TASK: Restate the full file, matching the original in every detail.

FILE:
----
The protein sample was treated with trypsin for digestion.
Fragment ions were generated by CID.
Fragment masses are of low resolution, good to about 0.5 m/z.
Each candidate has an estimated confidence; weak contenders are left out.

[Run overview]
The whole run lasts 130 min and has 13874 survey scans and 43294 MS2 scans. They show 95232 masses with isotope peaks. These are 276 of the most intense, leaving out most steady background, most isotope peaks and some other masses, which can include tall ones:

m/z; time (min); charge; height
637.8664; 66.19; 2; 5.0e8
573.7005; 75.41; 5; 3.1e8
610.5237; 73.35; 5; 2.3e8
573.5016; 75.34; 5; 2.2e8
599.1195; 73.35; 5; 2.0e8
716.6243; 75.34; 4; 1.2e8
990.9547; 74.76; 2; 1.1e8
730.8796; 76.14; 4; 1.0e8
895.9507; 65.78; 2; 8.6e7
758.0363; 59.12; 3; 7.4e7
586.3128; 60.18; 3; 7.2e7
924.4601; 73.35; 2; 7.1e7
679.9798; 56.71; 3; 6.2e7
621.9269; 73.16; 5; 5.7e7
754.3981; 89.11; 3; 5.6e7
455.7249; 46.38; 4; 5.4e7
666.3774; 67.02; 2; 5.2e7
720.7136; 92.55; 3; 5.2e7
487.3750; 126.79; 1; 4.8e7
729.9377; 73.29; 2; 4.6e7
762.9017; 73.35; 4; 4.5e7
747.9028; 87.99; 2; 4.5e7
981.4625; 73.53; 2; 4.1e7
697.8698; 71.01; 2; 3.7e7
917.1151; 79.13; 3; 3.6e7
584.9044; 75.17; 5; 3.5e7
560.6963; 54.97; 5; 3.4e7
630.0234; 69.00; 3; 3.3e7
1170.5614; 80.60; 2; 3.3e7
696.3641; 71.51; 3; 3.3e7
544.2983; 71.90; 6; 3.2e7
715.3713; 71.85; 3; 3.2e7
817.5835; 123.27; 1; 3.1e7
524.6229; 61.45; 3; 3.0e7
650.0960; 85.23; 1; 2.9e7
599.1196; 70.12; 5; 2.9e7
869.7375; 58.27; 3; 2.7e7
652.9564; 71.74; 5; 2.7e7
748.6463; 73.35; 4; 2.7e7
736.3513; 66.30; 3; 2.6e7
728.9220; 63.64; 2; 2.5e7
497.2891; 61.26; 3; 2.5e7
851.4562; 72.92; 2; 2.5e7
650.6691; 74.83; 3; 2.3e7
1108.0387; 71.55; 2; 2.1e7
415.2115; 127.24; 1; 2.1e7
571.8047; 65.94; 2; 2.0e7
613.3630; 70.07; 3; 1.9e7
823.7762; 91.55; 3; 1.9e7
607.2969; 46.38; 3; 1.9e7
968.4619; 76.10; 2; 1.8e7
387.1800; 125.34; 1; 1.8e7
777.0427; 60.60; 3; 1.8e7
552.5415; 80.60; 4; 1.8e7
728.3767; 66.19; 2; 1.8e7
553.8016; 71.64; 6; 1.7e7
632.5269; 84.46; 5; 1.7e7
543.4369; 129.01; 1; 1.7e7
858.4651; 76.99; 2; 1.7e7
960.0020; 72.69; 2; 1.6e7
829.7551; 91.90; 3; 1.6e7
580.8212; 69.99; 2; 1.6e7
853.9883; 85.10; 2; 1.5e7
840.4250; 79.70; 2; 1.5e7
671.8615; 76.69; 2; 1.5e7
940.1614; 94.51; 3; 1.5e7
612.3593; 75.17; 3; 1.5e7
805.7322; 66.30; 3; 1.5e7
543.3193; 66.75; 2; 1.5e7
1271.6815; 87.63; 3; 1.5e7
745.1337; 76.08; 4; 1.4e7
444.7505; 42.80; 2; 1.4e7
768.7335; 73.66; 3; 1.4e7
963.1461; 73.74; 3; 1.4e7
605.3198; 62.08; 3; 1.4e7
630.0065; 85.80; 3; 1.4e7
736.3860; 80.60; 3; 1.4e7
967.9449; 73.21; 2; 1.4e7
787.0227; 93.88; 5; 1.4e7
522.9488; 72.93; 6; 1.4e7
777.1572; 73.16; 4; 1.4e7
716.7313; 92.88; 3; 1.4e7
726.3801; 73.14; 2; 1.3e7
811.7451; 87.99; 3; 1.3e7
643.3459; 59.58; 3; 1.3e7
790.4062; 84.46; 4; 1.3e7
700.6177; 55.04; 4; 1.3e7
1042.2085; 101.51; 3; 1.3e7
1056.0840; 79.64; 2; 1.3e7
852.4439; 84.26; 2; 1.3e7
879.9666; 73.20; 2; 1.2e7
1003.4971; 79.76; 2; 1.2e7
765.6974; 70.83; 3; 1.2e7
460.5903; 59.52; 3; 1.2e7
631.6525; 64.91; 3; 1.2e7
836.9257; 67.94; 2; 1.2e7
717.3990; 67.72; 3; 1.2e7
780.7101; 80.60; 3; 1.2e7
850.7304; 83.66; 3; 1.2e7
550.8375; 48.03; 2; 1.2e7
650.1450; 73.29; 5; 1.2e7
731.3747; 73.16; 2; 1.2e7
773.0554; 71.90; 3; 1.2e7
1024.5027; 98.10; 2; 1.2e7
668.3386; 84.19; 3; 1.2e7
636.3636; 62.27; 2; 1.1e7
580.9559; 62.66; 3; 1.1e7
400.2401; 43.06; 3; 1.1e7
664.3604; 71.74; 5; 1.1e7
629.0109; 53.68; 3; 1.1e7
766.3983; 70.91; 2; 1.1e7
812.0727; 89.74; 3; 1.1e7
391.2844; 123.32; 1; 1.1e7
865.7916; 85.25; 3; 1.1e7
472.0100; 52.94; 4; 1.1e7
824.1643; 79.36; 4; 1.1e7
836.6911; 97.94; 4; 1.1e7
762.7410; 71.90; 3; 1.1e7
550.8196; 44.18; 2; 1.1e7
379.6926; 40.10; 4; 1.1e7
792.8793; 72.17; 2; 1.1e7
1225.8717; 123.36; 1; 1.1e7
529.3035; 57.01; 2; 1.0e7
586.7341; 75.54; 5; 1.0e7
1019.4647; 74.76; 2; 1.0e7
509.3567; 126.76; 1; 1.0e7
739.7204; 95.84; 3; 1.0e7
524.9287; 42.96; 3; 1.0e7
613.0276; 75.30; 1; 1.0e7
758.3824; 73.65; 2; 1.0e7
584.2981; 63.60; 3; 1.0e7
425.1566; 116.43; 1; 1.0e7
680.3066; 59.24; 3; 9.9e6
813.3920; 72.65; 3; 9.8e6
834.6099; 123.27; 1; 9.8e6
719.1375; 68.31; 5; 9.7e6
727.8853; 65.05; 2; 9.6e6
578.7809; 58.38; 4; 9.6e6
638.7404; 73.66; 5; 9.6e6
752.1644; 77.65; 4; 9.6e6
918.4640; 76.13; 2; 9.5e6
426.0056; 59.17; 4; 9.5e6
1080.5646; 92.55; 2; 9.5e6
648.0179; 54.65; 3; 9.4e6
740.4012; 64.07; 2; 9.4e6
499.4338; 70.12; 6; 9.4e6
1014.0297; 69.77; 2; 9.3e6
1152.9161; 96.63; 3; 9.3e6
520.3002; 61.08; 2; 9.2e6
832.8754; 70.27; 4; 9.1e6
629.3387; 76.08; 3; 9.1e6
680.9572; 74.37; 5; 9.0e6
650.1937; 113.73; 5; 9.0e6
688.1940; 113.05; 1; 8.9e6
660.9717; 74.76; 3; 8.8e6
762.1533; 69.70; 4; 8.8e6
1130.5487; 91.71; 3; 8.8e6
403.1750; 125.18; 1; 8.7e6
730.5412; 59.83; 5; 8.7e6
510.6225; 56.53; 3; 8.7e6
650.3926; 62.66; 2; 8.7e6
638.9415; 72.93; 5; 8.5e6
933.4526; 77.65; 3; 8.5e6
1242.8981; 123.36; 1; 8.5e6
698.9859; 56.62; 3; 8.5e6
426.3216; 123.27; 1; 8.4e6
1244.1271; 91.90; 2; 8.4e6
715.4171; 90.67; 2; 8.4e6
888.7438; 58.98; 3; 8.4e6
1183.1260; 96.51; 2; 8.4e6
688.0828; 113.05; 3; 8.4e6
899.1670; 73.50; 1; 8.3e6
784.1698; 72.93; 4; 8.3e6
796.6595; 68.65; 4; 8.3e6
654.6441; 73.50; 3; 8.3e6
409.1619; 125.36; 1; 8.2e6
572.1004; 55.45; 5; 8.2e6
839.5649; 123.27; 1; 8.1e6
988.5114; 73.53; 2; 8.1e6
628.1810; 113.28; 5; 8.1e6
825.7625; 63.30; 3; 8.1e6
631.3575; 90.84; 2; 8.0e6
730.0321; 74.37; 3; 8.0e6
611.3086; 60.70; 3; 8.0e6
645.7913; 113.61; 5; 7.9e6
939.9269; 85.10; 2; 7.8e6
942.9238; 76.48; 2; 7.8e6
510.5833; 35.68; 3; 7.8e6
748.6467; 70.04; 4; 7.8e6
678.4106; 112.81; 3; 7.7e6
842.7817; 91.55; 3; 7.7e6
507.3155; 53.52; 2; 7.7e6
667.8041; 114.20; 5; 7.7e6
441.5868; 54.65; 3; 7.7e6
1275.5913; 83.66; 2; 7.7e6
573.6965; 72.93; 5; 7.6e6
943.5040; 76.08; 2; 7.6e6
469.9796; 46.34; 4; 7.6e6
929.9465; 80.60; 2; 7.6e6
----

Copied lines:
The protein sample was treated with trypsin for digestion.
Fragment ions were generated by CID.
Fragment masses are of low resolution, good to about 0.5 m/z.
Each candidate has an estimated confidence; weak contenders are left out.

[Run overview]
The whole run lasts 130 min and has 13874 survey scans and 43294 MS2 scans. They show 95232 masses with isotope peaks. These are 276 of the most intense, leaving out most steady background, most isotope peaks and some other masses, which can include tall ones:

m/z; time (min); charge; height
637.8664; 66.19; 2; 5.0e8
573.7005; 75.41; 5; 3.1e8
610.5237; 73.35; 5; 2.3e8
573.5016; 75.34; 5; 2.2e8
599.1195; 73.35; 5; 2.0e8
716.6243; 75.34; 4; 1.2e8
990.9547; 74.76; 2; 1.1e8
730.8796; 76.14; 4; 1.0e8
895.9507; 65.78; 2; 8.6e7
758.0363; 59.12; 3; 7.4e7
586.3128; 60.18; 3; 7.2e7
924.4601; 73.35; 2; 7.1e7
679.9798; 56.71; 3; 6.2e7
621.9269; 73.16; 5; 5.7e7
754.3981; 89.11; 3; 5.6e7
455.7249; 46.38; 4; 5.4e7
666.3774; 67.02; 2; 5.2e7
720.7136; 92.55; 3; 5.2e7
487.3750; 126.79; 1; 4.8e7
729.9377; 73.29; 2; 4.6e7
762.9017; 73.35; 4; 4.5e7
747.9028; 87.99; 2; 4.5e7
981.4625; 73.53; 2; 4.1e7
697.8698; 71.01; 2; 3.7e7
917.1151; 79.13; 3; 3.6e7
584.9044; 75.17; 5; 3.5e7
560.6963; 54.97; 5; 3.4e7
630.0234; 69.00; 3; 3.3e7
1170.5614; 80.60; 2; 3.3e7
696.3641; 71.51; 3; 3.3e7
544.2983; 71.90; 6; 3.2e7
715.3713; 71.85; 3; 3.2e7
817.5835; 123.27; 1; 3.1e7
524.6229; 61.45; 3; 3.0e7
650.0960; 85.23; 1; 2.9e7
599.1196; 70.12; 5; 2.9e7
869.7375; 58.27; 3; 2.7e7
652.9564; 71.74; 5; 2.7e7
748.6463; 73.35; 4; 2.7e7
736.3513; 66.30; 3; 2.6e7
728.9220; 63.64; 2; 2.5e7
497.2891; 61.26; 3; 2.5e7
851.4562; 72.92; 2; 2.5e7
650.6691; 74.83; 3; 2.3e7
1108.0387; 71.55; 2; 2.1e7
415.2115; 127.24; 1; 2.1e7
571.8047; 65.94; 2; 2.0e7
613.3630; 70.07; 3; 1.9e7
823.7762; 91.55; 3; 1.9e7
607.2969; 46.38; 3; 1.9e7
968.4619; 76.10; 2; 1.8e7
387.1800; 125.34; 1; 1.8e7
777.0427; 60.60; 3; 1.8e7
552.5415; 80.60; 4; 1.8e7
728.3767; 66.19; 2; 1.8e7
553.8016; 71.64; 6; 1.7e7
632.5269; 84.46; 5; 1.7e7
543.4369; 129.01; 1; 1.7e7
858.4651; 76.99; 2; 1.7e7
960.0020; 72.69; 2; 1.6e7
829.7551; 91.90; 3; 1.6e7
580.8212; 69.99; 2; 1.6e7
853.9883; 85.10; 2; 1.5e7
840.4250; 79.70; 2; 1.5e7
671.8615; 76.69; 2; 1.5e7
940.1614; 94.51; 3; 1.5e7
612.3593; 75.17; 3; 1.5e7
805.7322; 66.30; 3; 1.5e7
543.3193; 66.75; 2; 1.5e7
1271.6815; 87.63; 3; 1.5e7
745.1337; 76.08; 4; 1.4e7
444.7505; 42.80; 2; 1.4e7
768.7335; 73.66; 3; 1.4e7
963.1461; 73.74; 3; 1.4e7
605.3198; 62.08; 3; 1.4e7
630.0065; 85.80; 3; 1.4e7
736.3860; 80.60; 3; 1.4e7
967.9449; 73.21; 2; 1.4e7
787.0227; 93.88; 5; 1.4e7
522.9488; 72.93; 6; 1.4e7
777.1572; 73.16; 4; 1.4e7
716.7313; 92.88; 3; 1.4e7
726.3801; 73.14; 2; 1.3e7
811.7451; 87.99; 3; 1.3e7
643.3459; 59.58; 3; 1.3e7
790.4062; 84.46; 4; 1.3e7
700.6177; 55.04; 4; 1.3e7
1042.2085; 101.51; 3; 1.3e7
1056.0840; 79.64; 2; 1.3e7
852.4439; 84.26; 2; 1.3e7
879.9666; 73.20; 2; 1.2e7
1003.4971; 79.76; 2; 1.2e7
765.6974; 70.83; 3; 1.2e7
460.5903; 59.52; 3; 1.2e7
631.6525; 64.91; 3; 1.2e7
836.9257; 67.94; 2; 1.2e7
717.3990; 67.72; 3; 1.2e7
780.7101; 80.60; 3; 1.2e7
850.7304; 83.66; 3; 1.2e7
550.8375; 48.03; 2; 1.2e7
650.1450; 73.29; 5; 1.2e7
731.3747; 73.16; 2; 1.2e7
773.0554; 71.90; 3; 1.2e7
1024.5027; 98.10; 2; 1.2e7
668.3386; 84.19; 3; 1.2e7
636.3636; 62.27; 2; 1.1e7
580.9559; 62.66; 3; 1.1e7
400.2401; 43.06; 3; 1.1e7
664.3604; 71.74; 5; 1.1e7
629.0109; 53.68; 3; 1.1e7
766.3983; 70.91; 2; 1.1e7
812.0727; 89.74; 3; 1.1e7
391.2844; 123.32; 1; 1.1e7
865.7916; 85.25; 3; 1.1e7
472.0100; 52.94; 4; 1.1e7
824.1643; 79.36; 4; 1.1e7
836.6911; 97.94; 4; 1.1e7
762.7410; 71.90; 3; 1.1e7
550.8196; 44.18; 2; 1.1e7
379.6926; 40.10; 4; 1.1e7
792.8793; 72.17; 2; 1.1e7
1225.8717; 123.36; 1; 1.1e7
529.3035; 57.01; 2; 1.0e7
586.7341; 75.54; 5; 1.0e7
1019.4647; 74.76; 2; 1.0e7
509.3567; 126.76; 1; 1.0e7
739.7204; 95.84; 3; 1.0e7
524.9287; 42.96; 3; 1.0e7
613.0276; 75.30; 1; 1.0e7
758.3824; 73.65; 2; 1.0e7
584.2981; 63.60; 3; 1.0e7
425.1566; 116.43; 1; 1.0e7
680.3066; 59.24; 3; 9.9e6
813.3920; 72.65; 3; 9.8e6
834.6099; 123.27; 1; 9.8e6
719.1375; 68.31; 5; 9.7e6
727.8853; 65.05; 2; 9.6e6
578.7809; 58.38; 4; 9.6e6
638.7404; 73.66; 5; 9.6e6
752.1644; 77.65; 4; 9.6e6
918.4640; 76.13; 2; 9.5e6
426.0056; 59.17; 4; 9.5e6
1080.5646; 92.55; 2; 9.5e6
648.0179; 54.65; 3; 9.4e6
740.4012; 64.07; 2; 9.4e6
499.4338; 70.12; 6; 9.4e6
1014.0297; 69.77; 2; 9.3e6
1152.9161; 96.63; 3; 9.3e6
520.3002; 61.08; 2; 9.2e6
832.8754; 70.27; 4; 9.1e6
629.3387; 76.08; 3; 9.1e6
680.9572; 74.37; 5; 9.0e6
650.1937; 113.73; 5; 9.0e6
688.1940; 113.05; 1; 8.9e6
660.9717; 74.76; 3; 8.8e6
762.1533; 69.70; 4; 8.8e6
1130.5487; 91.71; 3; 8.8e6
403.1750; 125.18; 1; 8.7e6
730.5412; 59.83; 5; 8.7e6
510.6225; 56.53; 3; 8.7e6
650.3926; 62.66; 2; 8.7e6
638.9415; 72.93; 5; 8.5e6
933.4526; 77.65; 3; 8.5e6
1242.8981; 123.36; 1; 8.5e6
698.9859; 56.62; 3; 8.5e6
426.3216; 123.27; 1; 8.4e6
1244.1271; 91.90; 2; 8.4e6
715.4171; 90.67; 2; 8.4e6
888.7438; 58.98; 3; 8.4e6
1183.1260; 96.51; 2; 8.4e6
688.0828; 113.05; 3; 8.4e6
899.1670; 73.50; 1; 8.3e6
784.1698; 72.93; 4; 8.3e6
796.6595; 68.65; 4; 8.3e6
654.6441; 73.50; 3; 8.3e6
409.1619; 125.36; 1; 8.2e6
572.1004; 55.45; 5; 8.2e6
839.5649; 123.27; 1; 8.1e6
988.5114; 73.53; 2; 8.1e6
628.1810; 113.28; 5; 8.1e6
825.7625; 63.30; 3; 8.1e6
631.3575; 90.84; 2; 8.0e6
730.0321; 74.37; 3; 8.0e6
611.3086; 60.70; 3; 8.0e6
645.7913; 113.61; 5; 7.9e6
939.9269; 85.10; 2; 7.8e6
942.9238; 76.48; 2; 7.8e6
510.5833; 35.68; 3; 7.8e6
748.6467; 70.04; 4; 7.8e6
678.4106; 112.81; 3; 7.7e6
842.7817; 91.55; 3; 7.7e6
507.3155; 53.52; 2; 7.7e6
667.8041; 114.20; 5; 7.7e6
441.5868; 54.65; 3; 7.7e6
1275.5913; 83.66; 2; 7.7e6
573.6965; 72.93; 5; 7.6e6
943.5040; 76.08; 2; 7.6e6
469.9796; 46.34; 4; 7.6e6
929.9465; 80.60; 2; 7.6e6